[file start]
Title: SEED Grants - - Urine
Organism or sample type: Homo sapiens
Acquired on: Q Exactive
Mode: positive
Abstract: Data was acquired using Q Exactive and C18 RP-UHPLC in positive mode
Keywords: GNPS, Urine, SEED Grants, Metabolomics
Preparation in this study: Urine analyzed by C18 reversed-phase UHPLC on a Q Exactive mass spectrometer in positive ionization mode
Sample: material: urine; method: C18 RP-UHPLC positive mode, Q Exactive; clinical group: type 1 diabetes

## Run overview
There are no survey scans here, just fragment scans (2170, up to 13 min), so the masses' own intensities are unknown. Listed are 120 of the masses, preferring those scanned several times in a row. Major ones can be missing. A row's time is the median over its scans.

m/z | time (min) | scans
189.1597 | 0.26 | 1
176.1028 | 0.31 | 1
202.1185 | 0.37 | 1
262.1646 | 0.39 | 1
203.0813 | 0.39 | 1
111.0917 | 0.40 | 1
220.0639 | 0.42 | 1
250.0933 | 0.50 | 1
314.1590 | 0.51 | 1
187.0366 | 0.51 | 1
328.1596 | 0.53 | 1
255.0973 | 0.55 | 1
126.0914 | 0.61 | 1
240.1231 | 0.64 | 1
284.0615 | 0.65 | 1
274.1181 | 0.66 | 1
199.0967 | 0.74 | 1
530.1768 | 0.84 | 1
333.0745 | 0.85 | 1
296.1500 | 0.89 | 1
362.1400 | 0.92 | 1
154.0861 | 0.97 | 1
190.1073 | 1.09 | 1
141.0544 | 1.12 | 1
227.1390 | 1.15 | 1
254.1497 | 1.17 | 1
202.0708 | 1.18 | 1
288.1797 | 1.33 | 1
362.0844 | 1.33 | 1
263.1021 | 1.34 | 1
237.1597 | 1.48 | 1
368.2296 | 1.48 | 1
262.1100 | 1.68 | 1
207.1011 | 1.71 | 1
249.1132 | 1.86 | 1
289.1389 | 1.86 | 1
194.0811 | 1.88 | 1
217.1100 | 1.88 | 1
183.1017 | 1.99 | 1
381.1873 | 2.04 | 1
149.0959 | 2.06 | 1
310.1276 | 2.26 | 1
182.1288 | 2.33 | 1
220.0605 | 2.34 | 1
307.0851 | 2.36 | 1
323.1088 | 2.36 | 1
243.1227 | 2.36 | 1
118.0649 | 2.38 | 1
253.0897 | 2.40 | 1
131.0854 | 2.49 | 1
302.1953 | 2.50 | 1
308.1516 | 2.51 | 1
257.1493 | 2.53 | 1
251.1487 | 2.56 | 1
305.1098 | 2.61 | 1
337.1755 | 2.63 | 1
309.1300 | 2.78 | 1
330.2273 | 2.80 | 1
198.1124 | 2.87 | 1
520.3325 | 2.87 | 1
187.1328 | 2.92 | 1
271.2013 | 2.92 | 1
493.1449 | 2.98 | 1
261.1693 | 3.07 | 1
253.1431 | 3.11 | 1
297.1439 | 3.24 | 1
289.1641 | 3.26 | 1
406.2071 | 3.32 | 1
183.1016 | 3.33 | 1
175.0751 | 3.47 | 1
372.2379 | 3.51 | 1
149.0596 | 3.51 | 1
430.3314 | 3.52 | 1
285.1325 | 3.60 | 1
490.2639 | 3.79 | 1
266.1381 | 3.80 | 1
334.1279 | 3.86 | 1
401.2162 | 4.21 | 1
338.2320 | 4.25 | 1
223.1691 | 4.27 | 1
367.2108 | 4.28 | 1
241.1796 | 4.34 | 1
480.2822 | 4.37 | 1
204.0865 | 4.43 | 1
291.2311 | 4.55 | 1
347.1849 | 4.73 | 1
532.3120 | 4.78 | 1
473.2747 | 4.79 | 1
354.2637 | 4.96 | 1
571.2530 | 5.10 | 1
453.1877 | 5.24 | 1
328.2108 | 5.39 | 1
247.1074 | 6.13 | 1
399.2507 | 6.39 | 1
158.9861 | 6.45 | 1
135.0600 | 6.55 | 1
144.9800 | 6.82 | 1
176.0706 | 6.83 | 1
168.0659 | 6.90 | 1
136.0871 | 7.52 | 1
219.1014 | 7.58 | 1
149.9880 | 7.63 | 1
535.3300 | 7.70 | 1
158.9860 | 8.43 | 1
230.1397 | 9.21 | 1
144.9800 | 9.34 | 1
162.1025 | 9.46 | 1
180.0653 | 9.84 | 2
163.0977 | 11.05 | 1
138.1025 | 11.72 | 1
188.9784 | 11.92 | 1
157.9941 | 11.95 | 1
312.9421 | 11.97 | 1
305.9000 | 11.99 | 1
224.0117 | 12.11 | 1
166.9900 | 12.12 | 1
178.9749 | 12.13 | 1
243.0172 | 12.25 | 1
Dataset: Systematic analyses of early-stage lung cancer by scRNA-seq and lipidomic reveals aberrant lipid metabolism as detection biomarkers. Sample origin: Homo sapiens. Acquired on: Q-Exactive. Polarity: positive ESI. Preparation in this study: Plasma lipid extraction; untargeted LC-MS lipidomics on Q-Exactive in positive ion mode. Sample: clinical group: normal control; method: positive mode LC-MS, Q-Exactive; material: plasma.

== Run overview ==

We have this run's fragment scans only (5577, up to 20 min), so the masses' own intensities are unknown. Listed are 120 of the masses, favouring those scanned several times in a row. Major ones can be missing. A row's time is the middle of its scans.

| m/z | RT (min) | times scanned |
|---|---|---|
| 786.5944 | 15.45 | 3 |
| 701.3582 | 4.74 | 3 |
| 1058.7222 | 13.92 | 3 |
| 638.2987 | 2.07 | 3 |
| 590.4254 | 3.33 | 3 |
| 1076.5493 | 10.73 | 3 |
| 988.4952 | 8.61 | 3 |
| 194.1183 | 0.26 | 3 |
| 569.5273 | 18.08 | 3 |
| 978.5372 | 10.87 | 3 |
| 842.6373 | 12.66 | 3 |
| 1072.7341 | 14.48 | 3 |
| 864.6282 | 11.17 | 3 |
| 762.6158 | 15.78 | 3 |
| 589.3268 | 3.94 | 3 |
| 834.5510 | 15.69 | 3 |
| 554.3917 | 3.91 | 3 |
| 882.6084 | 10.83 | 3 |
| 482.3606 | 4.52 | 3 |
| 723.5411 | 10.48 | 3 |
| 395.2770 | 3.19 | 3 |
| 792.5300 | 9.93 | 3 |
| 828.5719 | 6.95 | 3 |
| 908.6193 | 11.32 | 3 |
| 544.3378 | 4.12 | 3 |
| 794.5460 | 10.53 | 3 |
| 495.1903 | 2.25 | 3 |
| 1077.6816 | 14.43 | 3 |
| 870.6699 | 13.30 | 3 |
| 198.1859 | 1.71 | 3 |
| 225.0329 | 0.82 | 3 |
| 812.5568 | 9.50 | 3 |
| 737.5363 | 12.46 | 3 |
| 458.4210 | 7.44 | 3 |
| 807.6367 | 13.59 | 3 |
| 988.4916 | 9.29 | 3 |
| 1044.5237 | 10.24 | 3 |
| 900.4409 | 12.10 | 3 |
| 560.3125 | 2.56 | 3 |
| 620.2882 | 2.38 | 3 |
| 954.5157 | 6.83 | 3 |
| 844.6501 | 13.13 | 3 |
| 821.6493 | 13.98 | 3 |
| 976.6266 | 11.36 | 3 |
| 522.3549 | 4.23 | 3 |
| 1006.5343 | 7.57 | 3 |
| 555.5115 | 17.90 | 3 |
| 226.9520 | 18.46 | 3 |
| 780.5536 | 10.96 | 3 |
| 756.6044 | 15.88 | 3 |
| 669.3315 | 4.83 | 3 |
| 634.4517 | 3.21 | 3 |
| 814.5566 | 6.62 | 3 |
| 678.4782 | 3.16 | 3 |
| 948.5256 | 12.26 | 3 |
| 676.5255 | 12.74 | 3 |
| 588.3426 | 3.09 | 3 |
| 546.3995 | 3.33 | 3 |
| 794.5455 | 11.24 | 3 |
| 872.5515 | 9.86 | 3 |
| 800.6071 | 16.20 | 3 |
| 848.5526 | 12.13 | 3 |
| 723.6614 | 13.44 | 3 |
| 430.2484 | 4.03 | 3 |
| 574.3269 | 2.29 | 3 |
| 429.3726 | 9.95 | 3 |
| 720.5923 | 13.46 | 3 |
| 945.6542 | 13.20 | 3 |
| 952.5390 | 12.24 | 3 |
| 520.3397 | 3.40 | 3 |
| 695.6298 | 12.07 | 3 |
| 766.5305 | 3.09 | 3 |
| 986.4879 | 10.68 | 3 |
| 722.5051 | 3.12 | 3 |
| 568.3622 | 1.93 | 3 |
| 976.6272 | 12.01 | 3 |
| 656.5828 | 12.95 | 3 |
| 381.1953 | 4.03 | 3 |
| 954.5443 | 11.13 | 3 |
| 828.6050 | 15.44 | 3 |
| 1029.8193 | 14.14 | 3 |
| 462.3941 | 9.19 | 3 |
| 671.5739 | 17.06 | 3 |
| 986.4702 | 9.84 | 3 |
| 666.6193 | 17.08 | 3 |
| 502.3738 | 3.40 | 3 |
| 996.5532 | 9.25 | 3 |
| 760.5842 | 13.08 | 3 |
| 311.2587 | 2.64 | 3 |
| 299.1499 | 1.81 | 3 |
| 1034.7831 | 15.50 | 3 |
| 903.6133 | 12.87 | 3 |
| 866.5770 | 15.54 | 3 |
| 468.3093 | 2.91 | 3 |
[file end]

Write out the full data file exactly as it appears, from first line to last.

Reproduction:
Title: SEED Grants - - Urine
Organism or sample type: Homo sapiens
Acquired on: Q Exactive
Mode: positive
Abstract: Data was acquired using Q Exactive and C18 RP-UHPLC in positive mode
Keywords: GNPS, Urine, SEED Grants, Metabolomics
Preparation in this study: Urine analyzed by C18 reversed-phase UHPLC on a Q Exactive mass spectrometer in positive ionization mode
Sample: material: urine; method: C18 RP-UHPLC positive mode, Q Exactive; clinical group: type 1 diabetes

## Run overview
There are no survey scans here, just fragment scans (2170, up to 13 min), so the masses' own intensities are unknown. Listed are 120 of the masses, preferring those scanned several times in a row. Major ones can be missing. A row's time is the median over its scans.

m/z | time (min) | scans
189.1597 | 0.26 | 1
176.1028 | 0.31 | 1
202.1185 | 0.37 | 1
262.1646 | 0.39 | 1
203.0813 | 0.39 | 1
111.0917 | 0.40 | 1
220.0639 | 0.42 | 1
250.0933 | 0.50 | 1
314.1590 | 0.51 | 1
187.0366 | 0.51 | 1
328.1596 | 0.53 | 1
255.0973 | 0.55 | 1
126.0914 | 0.61 | 1
240.1231 | 0.64 | 1
284.0615 | 0.65 | 1
274.1181 | 0.66 | 1
199.0967 | 0.74 | 1
530.1768 | 0.84 | 1
333.0745 | 0.85 | 1
296.1500 | 0.89 | 1
362.1400 | 0.92 | 1
154.0861 | 0.97 | 1
190.1073 | 1.09 | 1
141.0544 | 1.12 | 1
227.1390 | 1.15 | 1
254.1497 | 1.17 | 1
202.0708 | 1.18 | 1
288.1797 | 1.33 | 1
362.0844 | 1.33 | 1
263.1021 | 1.34 | 1
237.1597 | 1.48 | 1
368.2296 | 1.48 | 1
262.1100 | 1.68 | 1
207.1011 | 1.71 | 1
249.1132 | 1.86 | 1
289.1389 | 1.86 | 1
194.0811 | 1.88 | 1
217.1100 | 1.88 | 1
183.1017 | 1.99 | 1
381.1873 | 2.04 | 1
149.0959 | 2.06 | 1
310.1276 | 2.26 | 1
182.1288 | 2.33 | 1
220.0605 | 2.34 | 1
307.0851 | 2.36 | 1
323.1088 | 2.36 | 1
243.1227 | 2.36 | 1
118.0649 | 2.38 | 1
253.0897 | 2.40 | 1
131.0854 | 2.49 | 1
302.1953 | 2.50 | 1
308.1516 | 2.51 | 1
257.1493 | 2.53 | 1
251.1487 | 2.56 | 1
305.1098 | 2.61 | 1
337.1755 | 2.63 | 1
309.1300 | 2.78 | 1
330.2273 | 2.80 | 1
198.1124 | 2.87 | 1
520.3325 | 2.87 | 1
187.1328 | 2.92 | 1
271.2013 | 2.92 | 1
493.1449 | 2.98 | 1
261.1693 | 3.07 | 1
253.1431 | 3.11 | 1
297.1439 | 3.24 | 1
289.1641 | 3.26 | 1
406.2071 | 3.32 | 1
183.1016 | 3.33 | 1
175.0751 | 3.47 | 1
372.2379 | 3.51 | 1
149.0596 | 3.51 | 1
430.3314 | 3.52 | 1
285.1325 | 3.60 | 1
490.2639 | 3.79 | 1
266.1381 | 3.80 | 1
334.1279 | 3.86 | 1
401.2162 | 4.21 | 1
338.2320 | 4.25 | 1
223.1691 | 4.27 | 1
367.2108 | 4.28 | 1
241.1796 | 4.34 | 1
480.2822 | 4.37 | 1
204.0865 | 4.43 | 1
291.2311 | 4.55 | 1
347.1849 | 4.73 | 1
532.3120 | 4.78 | 1
473.2747 | 4.79 | 1
354.2637 | 4.96 | 1
571.2530 | 5.10 | 1
453.1877 | 5.24 | 1
328.2108 | 5.39 | 1
247.1074 | 6.13 | 1
399.2507 | 6.39 | 1
158.9861 | 6.45 | 1
135.0600 | 6.55 | 1
144.9800 | 6.82 | 1
176.0706 | 6.83 | 1
168.0659 | 6.90 | 1
136.0871 | 7.52 | 1
219.1014 | 7.58 | 1
149.9880 | 7.63 | 1
535.3300 | 7.70 | 1
158.9860 | 8.43 | 1
230.1397 | 9.21 | 1
144.9800 | 9.34 | 1
162.1025 | 9.46 | 1
180.0653 | 9.84 | 2
163.0977 | 11.05 | 1
138.1025 | 11.72 | 1
188.9784 | 11.92 | 1
157.9941 | 11.95 | 1
312.9421 | 11.97 | 1
305.9000 | 11.99 | 1
224.0117 | 12.11 | 1
166.9900 | 12.12 | 1
178.9749 | 12.13 | 1
243.0172 | 12.25 | 1
Dataset: Systematic analyses of early-stage lung cancer by scRNA-seq and lipidomic reveals aberrant lipid metabolism as detection biomarkers. Sample origin: Homo sapiens. Acquired on: Q-Exactive. Polarity: positive ESI. Preparation in this study: Plasma lipid extraction; untargeted LC-MS lipidomics on Q-Exactive in positive ion mode. Sample: clinical group: normal control; method: positive mode LC-MS, Q-Exactive; material: plasma.

== Run overview ==

We have this run's fragment scans only (5577, up to 20 min), so the masses' own intensities are unknown. Listed are 120 of the masses, favouring those scanned several times in a row. Major ones can be missing. A row's time is the middle of its scans.

| m/z | RT (min) | times scanned |
|---|---|---|
| 786.5944 | 15.45 | 3 |
| 701.3582 | 4.74 | 3 |
| 1058.7222 | 13.92 | 3 |
| 638.2987 | 2.07 | 3 |
| 590.4254 | 3.33 | 3 |
| 1076.5493 | 10.73 | 3 |
| 988.4952 | 8.61 | 3 |
| 194.1183 | 0.26 | 3 |
| 569.5273 | 18.08 | 3 |
| 978.5372 | 10.87 | 3 |
| 842.6373 | 12.66 | 3 |
| 1072.7341 | 14.48 | 3 |
| 864.6282 | 11.17 | 3 |
| 762.6158 | 15.78 | 3 |
| 589.3268 | 3.94 | 3 |
| 834.5510 | 15.69 | 3 |
| 554.3917 | 3.91 | 3 |
| 882.6084 | 10.83 | 3 |
| 482.3606 | 4.52 | 3 |
| 723.5411 | 10.48 | 3 |
| 395.2770 | 3.19 | 3 |
| 792.5300 | 9.93 | 3 |
| 828.5719 | 6.95 | 3 |
| 908.6193 | 11.32 | 3 |
| 544.3378 | 4.12 | 3 |
| 794.5460 | 10.53 | 3 |
| 495.1903 | 2.25 | 3 |
| 1077.6816 | 14.43 | 3 |
| 870.6699 | 13.30 | 3 |
| 198.1859 | 1.71 | 3 |
| 225.0329 | 0.82 | 3 |
| 812.5568 | 9.50 | 3 |
| 737.5363 | 12.46 | 3 |
| 458.4210 | 7.44 | 3 |
| 807.6367 | 13.59 | 3 |
| 988.4916 | 9.29 | 3 |
| 1044.5237 | 10.24 | 3 |
| 900.4409 | 12.10 | 3 |
| 560.3125 | 2.56 | 3 |
| 620.2882 | 2.38 | 3 |
| 954.5157 | 6.83 | 3 |
| 844.6501 | 13.13 | 3 |
| 821.6493 | 13.98 | 3 |
| 976.6266 | 11.36 | 3 |
| 522.3549 | 4.23 | 3 |
| 1006.5343 | 7.57 | 3 |
| 555.5115 | 17.90 | 3 |
| 226.9520 | 18.46 | 3 |
| 780.5536 | 10.96 | 3 |
| 756.6044 | 15.88 | 3 |
| 669.3315 | 4.83 | 3 |
| 634.4517 | 3.21 | 3 |
| 814.5566 | 6.62 | 3 |
| 678.4782 | 3.16 | 3 |
| 948.5256 | 12.26 | 3 |
| 676.5255 | 12.74 | 3 |
| 588.3426 | 3.09 | 3 |
| 546.3995 | 3.33 | 3 |
| 794.5455 | 11.24 | 3 |
| 872.5515 | 9.86 | 3 |
| 800.6071 | 16.20 | 3 |
| 848.5526 | 12.13 | 3 |
| 723.6614 | 13.44 | 3 |
| 430.2484 | 4.03 | 3 |
| 574.3269 | 2.29 | 3 |
| 429.3726 | 9.95 | 3 |
| 720.5923 | 13.46 | 3 |
| 945.6542 | 13.20 | 3 |
| 952.5390 | 12.24 | 3 |
| 520.3397 | 3.40 | 3 |
| 695.6298 | 12.07 | 3 |
| 766.5305 | 3.09 | 3 |
| 986.4879 | 10.68 | 3 |
| 722.5051 | 3.12 | 3 |
| 568.3622 | 1.93 | 3 |
| 976.6272 | 12.01 | 3 |
| 656.5828 | 12.95 | 3 |
| 381.1953 | 4.03 | 3 |
| 954.5443 | 11.13 | 3 |
| 828.6050 | 15.44 | 3 |
| 1029.8193 | 14.14 | 3 |
| 462.3941 | 9.19 | 3 |
| 671.5739 | 17.06 | 3 |
| 986.4702 | 9.84 | 3 |
| 666.6193 | 17.08 | 3 |
| 502.3738 | 3.40 | 3 |
| 996.5532 | 9.25 | 3 |
| 760.5842 | 13.08 | 3 |
| 311.2587 | 2.64 | 3 |
| 299.1499 | 1.81 | 3 |
| 1034.7831 | 15.50 | 3 |
| 903.6133 | 12.87 | 3 |
| 866.5770 | 15.54 | 3 |
| 468.3093 | 2.91 | 3 |